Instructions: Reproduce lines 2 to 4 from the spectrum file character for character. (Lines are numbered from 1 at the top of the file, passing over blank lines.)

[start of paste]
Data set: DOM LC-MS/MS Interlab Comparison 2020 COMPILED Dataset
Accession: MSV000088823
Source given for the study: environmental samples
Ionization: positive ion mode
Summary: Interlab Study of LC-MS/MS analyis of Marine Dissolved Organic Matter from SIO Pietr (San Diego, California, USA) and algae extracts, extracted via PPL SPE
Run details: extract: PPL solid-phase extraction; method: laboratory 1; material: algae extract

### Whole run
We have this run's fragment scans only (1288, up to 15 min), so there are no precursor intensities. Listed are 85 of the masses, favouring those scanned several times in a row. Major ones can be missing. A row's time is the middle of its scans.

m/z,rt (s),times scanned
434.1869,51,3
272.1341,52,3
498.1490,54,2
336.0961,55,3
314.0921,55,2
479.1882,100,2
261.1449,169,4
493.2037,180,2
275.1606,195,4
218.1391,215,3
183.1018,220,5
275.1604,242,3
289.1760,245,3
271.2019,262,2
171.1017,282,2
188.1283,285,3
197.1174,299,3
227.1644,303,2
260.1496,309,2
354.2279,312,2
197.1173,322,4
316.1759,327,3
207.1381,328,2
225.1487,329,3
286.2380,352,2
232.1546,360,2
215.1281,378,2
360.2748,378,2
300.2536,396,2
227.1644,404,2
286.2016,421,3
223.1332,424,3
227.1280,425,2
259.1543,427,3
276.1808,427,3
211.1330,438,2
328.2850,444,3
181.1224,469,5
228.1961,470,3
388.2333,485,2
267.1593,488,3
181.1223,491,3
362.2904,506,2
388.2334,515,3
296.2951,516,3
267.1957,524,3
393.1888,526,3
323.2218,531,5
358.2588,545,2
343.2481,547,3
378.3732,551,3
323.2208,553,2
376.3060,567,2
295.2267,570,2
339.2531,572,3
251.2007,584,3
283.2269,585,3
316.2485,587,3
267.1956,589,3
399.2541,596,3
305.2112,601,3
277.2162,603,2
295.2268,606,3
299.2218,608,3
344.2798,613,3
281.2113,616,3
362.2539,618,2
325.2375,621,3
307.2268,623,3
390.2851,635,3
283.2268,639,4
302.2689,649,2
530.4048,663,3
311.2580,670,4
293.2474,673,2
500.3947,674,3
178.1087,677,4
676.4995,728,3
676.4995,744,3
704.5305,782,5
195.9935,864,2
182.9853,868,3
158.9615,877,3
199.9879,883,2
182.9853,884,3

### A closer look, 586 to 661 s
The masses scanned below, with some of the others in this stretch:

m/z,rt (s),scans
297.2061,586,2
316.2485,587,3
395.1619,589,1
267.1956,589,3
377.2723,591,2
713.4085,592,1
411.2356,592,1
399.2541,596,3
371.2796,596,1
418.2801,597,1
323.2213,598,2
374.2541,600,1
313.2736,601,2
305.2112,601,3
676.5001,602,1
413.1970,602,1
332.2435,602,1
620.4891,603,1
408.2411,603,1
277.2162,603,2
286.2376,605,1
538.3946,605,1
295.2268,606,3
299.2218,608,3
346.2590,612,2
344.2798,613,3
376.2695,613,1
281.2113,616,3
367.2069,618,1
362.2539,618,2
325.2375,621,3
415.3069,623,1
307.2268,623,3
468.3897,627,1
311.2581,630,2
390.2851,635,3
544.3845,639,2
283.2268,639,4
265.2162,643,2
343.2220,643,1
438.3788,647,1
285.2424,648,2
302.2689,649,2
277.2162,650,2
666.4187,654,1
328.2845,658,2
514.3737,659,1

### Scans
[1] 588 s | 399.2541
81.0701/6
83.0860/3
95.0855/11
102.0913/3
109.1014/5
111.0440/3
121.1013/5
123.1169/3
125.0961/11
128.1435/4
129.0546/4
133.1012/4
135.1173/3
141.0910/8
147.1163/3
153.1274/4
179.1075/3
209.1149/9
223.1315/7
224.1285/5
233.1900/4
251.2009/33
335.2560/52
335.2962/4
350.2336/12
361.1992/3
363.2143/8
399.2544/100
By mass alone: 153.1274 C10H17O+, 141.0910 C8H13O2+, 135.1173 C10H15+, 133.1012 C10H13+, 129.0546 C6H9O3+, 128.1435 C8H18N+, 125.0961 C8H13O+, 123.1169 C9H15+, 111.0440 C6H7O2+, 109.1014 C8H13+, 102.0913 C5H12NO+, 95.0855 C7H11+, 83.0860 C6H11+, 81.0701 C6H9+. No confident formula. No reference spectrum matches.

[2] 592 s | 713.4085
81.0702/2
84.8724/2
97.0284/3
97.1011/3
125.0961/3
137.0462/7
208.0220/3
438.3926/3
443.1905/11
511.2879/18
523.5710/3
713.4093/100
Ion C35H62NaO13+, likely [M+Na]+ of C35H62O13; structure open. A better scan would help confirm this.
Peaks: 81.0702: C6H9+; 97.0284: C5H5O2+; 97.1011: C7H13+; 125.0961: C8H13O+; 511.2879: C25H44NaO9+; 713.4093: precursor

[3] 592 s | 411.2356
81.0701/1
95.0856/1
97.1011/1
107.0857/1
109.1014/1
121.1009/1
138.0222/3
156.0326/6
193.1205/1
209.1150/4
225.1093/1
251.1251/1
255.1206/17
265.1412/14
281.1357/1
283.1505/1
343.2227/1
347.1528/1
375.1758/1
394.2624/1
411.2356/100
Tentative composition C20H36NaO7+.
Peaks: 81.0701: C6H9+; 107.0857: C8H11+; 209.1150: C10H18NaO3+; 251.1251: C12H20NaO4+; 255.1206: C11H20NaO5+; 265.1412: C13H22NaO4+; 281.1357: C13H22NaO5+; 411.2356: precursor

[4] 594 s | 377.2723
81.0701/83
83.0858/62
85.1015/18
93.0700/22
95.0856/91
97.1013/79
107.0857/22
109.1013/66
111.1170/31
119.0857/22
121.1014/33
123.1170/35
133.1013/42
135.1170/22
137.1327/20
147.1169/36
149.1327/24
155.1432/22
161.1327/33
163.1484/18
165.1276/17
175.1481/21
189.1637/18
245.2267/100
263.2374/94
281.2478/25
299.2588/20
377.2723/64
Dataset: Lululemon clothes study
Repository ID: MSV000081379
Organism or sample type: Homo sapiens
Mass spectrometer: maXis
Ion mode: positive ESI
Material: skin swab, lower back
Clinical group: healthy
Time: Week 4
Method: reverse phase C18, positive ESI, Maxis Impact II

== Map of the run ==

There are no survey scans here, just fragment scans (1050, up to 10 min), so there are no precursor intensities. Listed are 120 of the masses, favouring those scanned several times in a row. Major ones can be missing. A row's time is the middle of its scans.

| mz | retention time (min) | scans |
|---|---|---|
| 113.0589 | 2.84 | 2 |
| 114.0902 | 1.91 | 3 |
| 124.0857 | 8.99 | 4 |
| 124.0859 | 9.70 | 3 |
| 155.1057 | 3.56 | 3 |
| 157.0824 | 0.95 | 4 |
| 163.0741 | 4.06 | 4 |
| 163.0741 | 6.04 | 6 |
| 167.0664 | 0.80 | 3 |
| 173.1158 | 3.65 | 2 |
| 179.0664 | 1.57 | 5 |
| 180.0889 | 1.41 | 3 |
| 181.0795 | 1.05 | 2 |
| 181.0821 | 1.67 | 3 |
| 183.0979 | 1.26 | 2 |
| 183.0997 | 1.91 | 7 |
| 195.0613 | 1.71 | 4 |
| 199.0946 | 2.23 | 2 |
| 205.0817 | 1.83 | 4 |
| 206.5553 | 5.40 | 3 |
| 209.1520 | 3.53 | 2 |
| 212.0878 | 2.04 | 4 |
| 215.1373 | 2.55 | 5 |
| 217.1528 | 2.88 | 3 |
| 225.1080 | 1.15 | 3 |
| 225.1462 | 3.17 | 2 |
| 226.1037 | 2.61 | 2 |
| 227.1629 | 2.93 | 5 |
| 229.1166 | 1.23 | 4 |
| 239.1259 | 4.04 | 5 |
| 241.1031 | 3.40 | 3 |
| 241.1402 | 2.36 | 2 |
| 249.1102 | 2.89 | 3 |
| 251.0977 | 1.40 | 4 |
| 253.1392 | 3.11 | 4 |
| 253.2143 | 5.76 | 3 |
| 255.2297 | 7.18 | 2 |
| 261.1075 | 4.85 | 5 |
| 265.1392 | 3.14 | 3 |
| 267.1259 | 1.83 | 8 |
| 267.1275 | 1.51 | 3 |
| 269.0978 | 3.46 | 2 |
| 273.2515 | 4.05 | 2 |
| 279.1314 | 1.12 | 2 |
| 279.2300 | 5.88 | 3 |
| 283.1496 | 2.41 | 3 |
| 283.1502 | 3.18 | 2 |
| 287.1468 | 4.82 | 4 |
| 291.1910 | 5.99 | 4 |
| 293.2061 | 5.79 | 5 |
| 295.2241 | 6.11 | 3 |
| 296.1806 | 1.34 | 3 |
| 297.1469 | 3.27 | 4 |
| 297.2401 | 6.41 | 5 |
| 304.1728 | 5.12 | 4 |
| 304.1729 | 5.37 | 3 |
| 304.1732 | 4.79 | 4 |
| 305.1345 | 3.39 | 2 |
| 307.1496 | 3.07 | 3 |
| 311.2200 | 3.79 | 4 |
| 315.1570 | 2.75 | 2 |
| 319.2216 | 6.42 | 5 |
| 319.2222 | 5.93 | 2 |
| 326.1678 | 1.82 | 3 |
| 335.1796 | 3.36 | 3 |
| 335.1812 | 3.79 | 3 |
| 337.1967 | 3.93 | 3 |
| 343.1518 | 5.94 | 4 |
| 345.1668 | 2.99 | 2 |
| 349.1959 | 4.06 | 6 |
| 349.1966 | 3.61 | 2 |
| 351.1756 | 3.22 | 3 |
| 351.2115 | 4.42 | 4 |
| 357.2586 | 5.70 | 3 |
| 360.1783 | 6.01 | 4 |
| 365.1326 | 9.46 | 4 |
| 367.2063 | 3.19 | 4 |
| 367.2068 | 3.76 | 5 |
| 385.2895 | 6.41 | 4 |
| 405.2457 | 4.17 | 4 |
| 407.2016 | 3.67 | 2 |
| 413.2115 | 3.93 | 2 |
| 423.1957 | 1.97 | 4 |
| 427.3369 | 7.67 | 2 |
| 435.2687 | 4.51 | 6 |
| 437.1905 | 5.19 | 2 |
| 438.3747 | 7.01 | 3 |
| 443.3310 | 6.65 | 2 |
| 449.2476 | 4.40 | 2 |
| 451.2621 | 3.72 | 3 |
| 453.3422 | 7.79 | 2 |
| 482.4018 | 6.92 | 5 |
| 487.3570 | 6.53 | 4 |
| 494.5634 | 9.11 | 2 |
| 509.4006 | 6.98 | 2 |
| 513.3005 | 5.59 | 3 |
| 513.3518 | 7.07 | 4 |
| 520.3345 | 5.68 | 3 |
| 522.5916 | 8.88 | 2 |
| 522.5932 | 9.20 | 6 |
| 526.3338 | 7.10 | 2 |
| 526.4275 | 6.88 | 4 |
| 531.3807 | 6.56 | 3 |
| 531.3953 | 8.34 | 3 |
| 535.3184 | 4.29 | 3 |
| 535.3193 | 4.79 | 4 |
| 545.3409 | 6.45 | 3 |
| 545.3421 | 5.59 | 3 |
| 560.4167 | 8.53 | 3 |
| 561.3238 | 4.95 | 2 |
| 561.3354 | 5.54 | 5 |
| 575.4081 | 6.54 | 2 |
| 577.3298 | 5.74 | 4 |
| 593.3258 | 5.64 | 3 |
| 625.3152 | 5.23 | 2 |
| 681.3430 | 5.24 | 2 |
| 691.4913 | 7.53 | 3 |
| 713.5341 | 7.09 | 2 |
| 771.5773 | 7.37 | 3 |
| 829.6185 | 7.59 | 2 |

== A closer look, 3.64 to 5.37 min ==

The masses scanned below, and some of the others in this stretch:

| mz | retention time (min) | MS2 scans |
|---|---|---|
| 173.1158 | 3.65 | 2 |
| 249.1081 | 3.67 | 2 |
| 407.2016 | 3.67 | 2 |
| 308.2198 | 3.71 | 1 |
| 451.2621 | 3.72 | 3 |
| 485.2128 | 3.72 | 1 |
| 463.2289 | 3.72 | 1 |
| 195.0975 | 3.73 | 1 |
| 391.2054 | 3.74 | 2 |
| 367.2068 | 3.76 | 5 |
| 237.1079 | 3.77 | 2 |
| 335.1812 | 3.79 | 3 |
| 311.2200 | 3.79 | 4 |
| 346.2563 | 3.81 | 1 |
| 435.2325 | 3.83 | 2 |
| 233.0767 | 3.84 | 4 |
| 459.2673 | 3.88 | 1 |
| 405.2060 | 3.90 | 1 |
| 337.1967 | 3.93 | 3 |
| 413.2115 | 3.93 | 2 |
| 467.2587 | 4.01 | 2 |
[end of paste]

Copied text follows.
Accession: MSV000088823
Source given for the study: environmental samples
Ionization: positive ion mode